So what I hear you say is that you know your multiples of 25. You can easily multiply by 25’s just like you can easily multiply by 2’s, 3’s, 4’s, 5’s and so on. What about 14’s? Do you know your multiplies of 14?
No’s are heard around the room as expected.
Well, what do we do if we get stuck on a multiplication fact such as 9 x 6? What is our strategy we use if we need the product for that problem?
I have taught my students to start at the “bottom” of fact family if they get stuck. In this example I would expect them to start at 6 x 1, then 6 x 2, then 6 x 3 and so on until they get to 6 x 9. Although this strategy may be time consuming it is something for the student to try instead of just sitting and doing nothing. I have often seen students get stuck on a problem and just sit and stare and their mind starts to wander. If we teach them little strategies they at least have somewhere to start if they get stuck.
So if we were to figure out the multiples of 14 where should we start? The bottom is always a good place to start.
We go through the multiples of 14 up to about 10 and write them on the board. Then I ask students some division problems using our multiples of 14.
What is 98 divide by 14? What about 70 divide by 14? Well, now let’s try a more complex problem. Try this on your whiteboards. What is 728 divided by 14?
I allow students time to work and when they are finished I have a student come up to the board and explain their thinking. While they are explaining the problem I make sure they refer to the list of multiples of 14. When the student is done sharing their thinking I explain to students that although we wrote down all the multiples of 14 before starting the division problem, sometimes we can guess the quotient and then check the answer while doing the division problem.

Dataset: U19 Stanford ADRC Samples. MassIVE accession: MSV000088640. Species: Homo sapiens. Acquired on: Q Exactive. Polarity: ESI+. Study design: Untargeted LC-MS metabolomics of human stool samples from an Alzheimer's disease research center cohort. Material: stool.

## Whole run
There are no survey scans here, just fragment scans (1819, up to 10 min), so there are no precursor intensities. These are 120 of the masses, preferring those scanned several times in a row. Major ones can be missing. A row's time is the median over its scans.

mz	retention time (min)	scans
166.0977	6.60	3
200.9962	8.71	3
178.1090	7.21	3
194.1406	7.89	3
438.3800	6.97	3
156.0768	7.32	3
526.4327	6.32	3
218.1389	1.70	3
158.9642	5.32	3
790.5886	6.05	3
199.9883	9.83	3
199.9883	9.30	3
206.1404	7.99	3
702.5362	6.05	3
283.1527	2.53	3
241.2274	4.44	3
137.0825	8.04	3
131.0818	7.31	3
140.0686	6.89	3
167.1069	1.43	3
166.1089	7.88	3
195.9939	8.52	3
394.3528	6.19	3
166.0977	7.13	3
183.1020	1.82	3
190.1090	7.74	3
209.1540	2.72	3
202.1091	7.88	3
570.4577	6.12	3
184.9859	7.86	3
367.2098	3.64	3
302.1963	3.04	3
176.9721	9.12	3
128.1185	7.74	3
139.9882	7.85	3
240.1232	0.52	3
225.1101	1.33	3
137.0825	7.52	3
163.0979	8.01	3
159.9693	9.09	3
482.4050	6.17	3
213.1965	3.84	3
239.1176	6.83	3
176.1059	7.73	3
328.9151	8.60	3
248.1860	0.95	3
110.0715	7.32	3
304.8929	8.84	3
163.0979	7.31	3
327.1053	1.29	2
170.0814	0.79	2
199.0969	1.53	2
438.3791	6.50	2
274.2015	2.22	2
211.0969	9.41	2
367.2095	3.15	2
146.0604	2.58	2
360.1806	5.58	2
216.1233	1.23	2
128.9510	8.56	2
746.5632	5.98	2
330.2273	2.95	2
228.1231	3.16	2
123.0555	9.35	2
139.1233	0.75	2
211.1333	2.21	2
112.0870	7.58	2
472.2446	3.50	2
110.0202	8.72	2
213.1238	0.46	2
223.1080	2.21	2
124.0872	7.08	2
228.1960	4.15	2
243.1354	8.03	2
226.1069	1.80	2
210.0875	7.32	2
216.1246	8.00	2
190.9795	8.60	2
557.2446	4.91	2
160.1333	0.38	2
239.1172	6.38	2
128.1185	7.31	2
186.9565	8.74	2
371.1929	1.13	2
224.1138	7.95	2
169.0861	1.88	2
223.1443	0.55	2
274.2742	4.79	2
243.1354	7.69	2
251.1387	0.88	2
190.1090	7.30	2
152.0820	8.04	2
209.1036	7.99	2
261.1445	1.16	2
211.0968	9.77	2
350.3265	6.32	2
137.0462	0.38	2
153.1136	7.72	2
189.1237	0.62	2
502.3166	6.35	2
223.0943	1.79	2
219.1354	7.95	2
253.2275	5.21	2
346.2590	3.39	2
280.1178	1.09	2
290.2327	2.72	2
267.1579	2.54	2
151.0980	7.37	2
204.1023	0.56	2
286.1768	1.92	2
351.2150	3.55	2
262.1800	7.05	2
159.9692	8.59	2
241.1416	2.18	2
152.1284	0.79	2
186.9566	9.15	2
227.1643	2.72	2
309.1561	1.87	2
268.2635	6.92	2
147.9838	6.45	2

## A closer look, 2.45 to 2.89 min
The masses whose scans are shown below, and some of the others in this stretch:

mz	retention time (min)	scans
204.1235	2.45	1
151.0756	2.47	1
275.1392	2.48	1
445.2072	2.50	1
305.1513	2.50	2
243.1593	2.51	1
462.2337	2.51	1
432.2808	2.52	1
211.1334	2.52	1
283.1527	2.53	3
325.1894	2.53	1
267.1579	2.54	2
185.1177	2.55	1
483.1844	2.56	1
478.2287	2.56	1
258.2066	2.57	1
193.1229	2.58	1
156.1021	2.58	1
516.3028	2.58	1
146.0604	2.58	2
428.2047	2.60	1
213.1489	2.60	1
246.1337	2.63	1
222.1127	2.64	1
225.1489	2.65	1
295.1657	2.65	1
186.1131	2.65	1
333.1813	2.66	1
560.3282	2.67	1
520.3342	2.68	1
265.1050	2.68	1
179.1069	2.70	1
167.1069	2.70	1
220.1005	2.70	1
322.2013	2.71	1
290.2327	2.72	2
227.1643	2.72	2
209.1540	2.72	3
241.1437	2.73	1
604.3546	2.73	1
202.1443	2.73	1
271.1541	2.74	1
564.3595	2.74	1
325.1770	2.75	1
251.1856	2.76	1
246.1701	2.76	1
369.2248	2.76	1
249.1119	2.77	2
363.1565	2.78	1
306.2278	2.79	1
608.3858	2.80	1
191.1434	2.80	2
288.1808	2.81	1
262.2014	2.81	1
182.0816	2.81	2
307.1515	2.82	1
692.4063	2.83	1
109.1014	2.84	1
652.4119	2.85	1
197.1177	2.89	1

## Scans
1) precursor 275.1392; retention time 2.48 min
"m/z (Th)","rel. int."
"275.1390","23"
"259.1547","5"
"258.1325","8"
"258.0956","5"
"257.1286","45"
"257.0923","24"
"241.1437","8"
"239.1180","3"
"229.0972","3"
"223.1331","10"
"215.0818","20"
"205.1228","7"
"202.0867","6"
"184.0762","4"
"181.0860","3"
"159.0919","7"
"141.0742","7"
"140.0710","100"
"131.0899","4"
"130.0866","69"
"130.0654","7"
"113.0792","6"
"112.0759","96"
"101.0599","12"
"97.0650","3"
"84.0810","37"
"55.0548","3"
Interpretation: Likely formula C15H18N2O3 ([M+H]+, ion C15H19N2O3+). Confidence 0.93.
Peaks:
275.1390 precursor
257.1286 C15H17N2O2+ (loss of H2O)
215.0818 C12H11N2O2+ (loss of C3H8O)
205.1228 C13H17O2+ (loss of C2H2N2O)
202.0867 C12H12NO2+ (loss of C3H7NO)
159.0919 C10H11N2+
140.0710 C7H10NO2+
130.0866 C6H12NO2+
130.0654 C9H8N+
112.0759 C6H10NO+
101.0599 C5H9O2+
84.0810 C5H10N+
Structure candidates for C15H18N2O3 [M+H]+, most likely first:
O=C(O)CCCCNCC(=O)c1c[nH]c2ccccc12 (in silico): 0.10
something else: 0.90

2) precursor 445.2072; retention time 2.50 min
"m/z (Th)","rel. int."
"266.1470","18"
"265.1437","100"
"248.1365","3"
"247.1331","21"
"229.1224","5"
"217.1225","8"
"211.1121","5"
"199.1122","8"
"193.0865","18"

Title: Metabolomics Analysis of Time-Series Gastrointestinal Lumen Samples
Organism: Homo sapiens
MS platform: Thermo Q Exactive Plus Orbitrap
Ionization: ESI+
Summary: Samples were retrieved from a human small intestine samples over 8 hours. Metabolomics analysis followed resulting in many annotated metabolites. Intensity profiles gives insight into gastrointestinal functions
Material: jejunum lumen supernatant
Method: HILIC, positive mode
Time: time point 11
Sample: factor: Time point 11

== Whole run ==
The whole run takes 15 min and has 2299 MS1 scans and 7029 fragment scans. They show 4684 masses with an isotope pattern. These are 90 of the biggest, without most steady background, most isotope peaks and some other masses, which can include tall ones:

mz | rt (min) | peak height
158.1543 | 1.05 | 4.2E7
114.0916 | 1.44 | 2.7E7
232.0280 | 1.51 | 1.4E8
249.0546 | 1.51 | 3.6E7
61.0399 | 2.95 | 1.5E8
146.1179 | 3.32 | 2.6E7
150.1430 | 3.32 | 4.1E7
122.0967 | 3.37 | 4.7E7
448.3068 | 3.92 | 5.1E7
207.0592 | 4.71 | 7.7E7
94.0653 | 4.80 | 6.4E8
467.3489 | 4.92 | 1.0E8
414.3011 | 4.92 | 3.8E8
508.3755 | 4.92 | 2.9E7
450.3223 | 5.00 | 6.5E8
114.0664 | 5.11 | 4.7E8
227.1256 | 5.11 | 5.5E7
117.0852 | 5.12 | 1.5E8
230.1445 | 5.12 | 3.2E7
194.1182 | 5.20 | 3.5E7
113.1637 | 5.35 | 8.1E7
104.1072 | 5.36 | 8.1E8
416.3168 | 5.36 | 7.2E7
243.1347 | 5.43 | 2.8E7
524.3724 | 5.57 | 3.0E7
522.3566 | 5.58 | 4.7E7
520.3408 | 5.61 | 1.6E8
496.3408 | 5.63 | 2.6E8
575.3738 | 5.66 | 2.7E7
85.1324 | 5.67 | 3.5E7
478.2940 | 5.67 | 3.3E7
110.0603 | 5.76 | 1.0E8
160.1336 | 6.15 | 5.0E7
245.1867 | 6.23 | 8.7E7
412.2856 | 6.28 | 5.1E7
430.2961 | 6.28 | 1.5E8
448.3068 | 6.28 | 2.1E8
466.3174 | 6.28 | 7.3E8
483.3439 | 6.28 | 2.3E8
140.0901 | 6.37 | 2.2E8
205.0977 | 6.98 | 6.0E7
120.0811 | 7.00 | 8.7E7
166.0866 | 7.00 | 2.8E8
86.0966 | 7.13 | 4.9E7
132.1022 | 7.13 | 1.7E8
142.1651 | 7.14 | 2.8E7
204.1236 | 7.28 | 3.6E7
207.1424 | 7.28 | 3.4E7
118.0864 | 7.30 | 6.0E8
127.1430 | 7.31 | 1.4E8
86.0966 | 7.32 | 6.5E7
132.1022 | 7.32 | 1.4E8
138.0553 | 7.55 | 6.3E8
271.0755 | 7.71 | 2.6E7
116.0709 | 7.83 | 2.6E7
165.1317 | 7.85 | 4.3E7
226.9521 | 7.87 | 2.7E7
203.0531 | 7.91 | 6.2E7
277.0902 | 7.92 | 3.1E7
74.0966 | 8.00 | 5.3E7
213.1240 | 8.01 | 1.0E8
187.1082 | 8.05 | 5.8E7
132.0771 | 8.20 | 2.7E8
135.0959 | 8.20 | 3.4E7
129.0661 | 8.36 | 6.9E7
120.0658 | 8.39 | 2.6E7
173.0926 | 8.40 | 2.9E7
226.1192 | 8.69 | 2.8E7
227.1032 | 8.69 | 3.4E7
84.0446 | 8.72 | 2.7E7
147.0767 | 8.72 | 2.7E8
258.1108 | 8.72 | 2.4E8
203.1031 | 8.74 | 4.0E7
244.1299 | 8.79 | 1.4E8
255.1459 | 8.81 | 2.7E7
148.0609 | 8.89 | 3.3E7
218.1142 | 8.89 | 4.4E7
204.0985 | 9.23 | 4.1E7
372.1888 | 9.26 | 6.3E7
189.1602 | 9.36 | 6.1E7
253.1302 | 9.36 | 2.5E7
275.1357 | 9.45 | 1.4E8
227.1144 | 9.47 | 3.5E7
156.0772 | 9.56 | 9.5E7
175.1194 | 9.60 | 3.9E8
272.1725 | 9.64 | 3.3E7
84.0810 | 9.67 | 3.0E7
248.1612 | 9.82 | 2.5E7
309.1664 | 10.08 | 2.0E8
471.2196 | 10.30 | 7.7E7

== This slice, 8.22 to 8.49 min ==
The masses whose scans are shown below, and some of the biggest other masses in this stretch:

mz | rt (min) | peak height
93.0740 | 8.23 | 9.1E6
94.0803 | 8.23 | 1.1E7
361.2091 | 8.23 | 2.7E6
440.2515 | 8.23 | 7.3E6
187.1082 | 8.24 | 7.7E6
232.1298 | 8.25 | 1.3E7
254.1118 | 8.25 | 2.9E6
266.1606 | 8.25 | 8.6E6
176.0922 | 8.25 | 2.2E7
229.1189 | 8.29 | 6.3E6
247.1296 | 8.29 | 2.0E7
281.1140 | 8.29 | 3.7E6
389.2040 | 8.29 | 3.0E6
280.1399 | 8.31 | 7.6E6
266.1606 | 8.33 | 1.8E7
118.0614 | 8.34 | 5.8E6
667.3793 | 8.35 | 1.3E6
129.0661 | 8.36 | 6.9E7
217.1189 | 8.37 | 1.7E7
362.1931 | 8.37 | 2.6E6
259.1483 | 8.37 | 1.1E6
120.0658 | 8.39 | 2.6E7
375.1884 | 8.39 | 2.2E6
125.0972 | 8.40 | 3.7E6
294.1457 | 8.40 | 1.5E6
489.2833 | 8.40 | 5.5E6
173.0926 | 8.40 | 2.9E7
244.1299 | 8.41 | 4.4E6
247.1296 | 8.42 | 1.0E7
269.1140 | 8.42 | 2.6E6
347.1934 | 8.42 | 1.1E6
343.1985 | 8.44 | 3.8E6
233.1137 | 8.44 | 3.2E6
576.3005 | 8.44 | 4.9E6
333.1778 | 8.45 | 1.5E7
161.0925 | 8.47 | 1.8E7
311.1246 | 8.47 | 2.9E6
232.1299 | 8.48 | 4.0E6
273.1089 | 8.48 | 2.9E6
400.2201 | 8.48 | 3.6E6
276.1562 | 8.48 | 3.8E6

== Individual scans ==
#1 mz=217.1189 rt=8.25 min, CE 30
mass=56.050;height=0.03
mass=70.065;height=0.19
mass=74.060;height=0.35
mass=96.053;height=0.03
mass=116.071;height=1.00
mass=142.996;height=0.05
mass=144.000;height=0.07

Let me show you, let’s try this problem. What is 102 divided by 17? If we go set this problem up what is the question we will be asking ourselves to solve this division problem? (How many times does 17 go into 102?) What is another way of saying that question in terms of multiplication? (17 times something equals 102) What is a reasonable answer, let’s make a guess. Is 1 a good guess for the quotient? How about 5, is that a reasonable guess? Let’s try it.
Students complete the multiplication problem on their boards. I further their thinking by asking could we put 17 into 102 one more time or would we go over. Students were unsure if 17 could go into 102 one more time so I ask them to complete this multiplication problem on their boards to figure out the answer. They then see that 17 x 6 is actually 102.
I wrap up this portion of the lesson by explaining to students how they guessed the answer then checked their answer while completing the division problem. I give students a few more problems to complete on their own using divisors and dividends they will see on the division tic-tac-toe they will play in the closer of this lesson.
2040 ÷ 24
1320 ÷ 15
8640 ÷ 10
Students will play division tic-tac-toe with a partner. This game includes one and two-digit divisors and also three and four-digit dividends. Player 1 needs to choose a number from the dividend box and a number from the divisor box. Then they need to complete the problem and then place an X on box of their quotient. Player 1 needs to explain their thinking to Player 2. Player 2 needs to check the accuracy of Player 1. Students need to get three in a row to win. Game play can continue even after a student has received one line.
As students are playing the game with a partner I circulate the room and check for understanding while listening to students explain their thinking.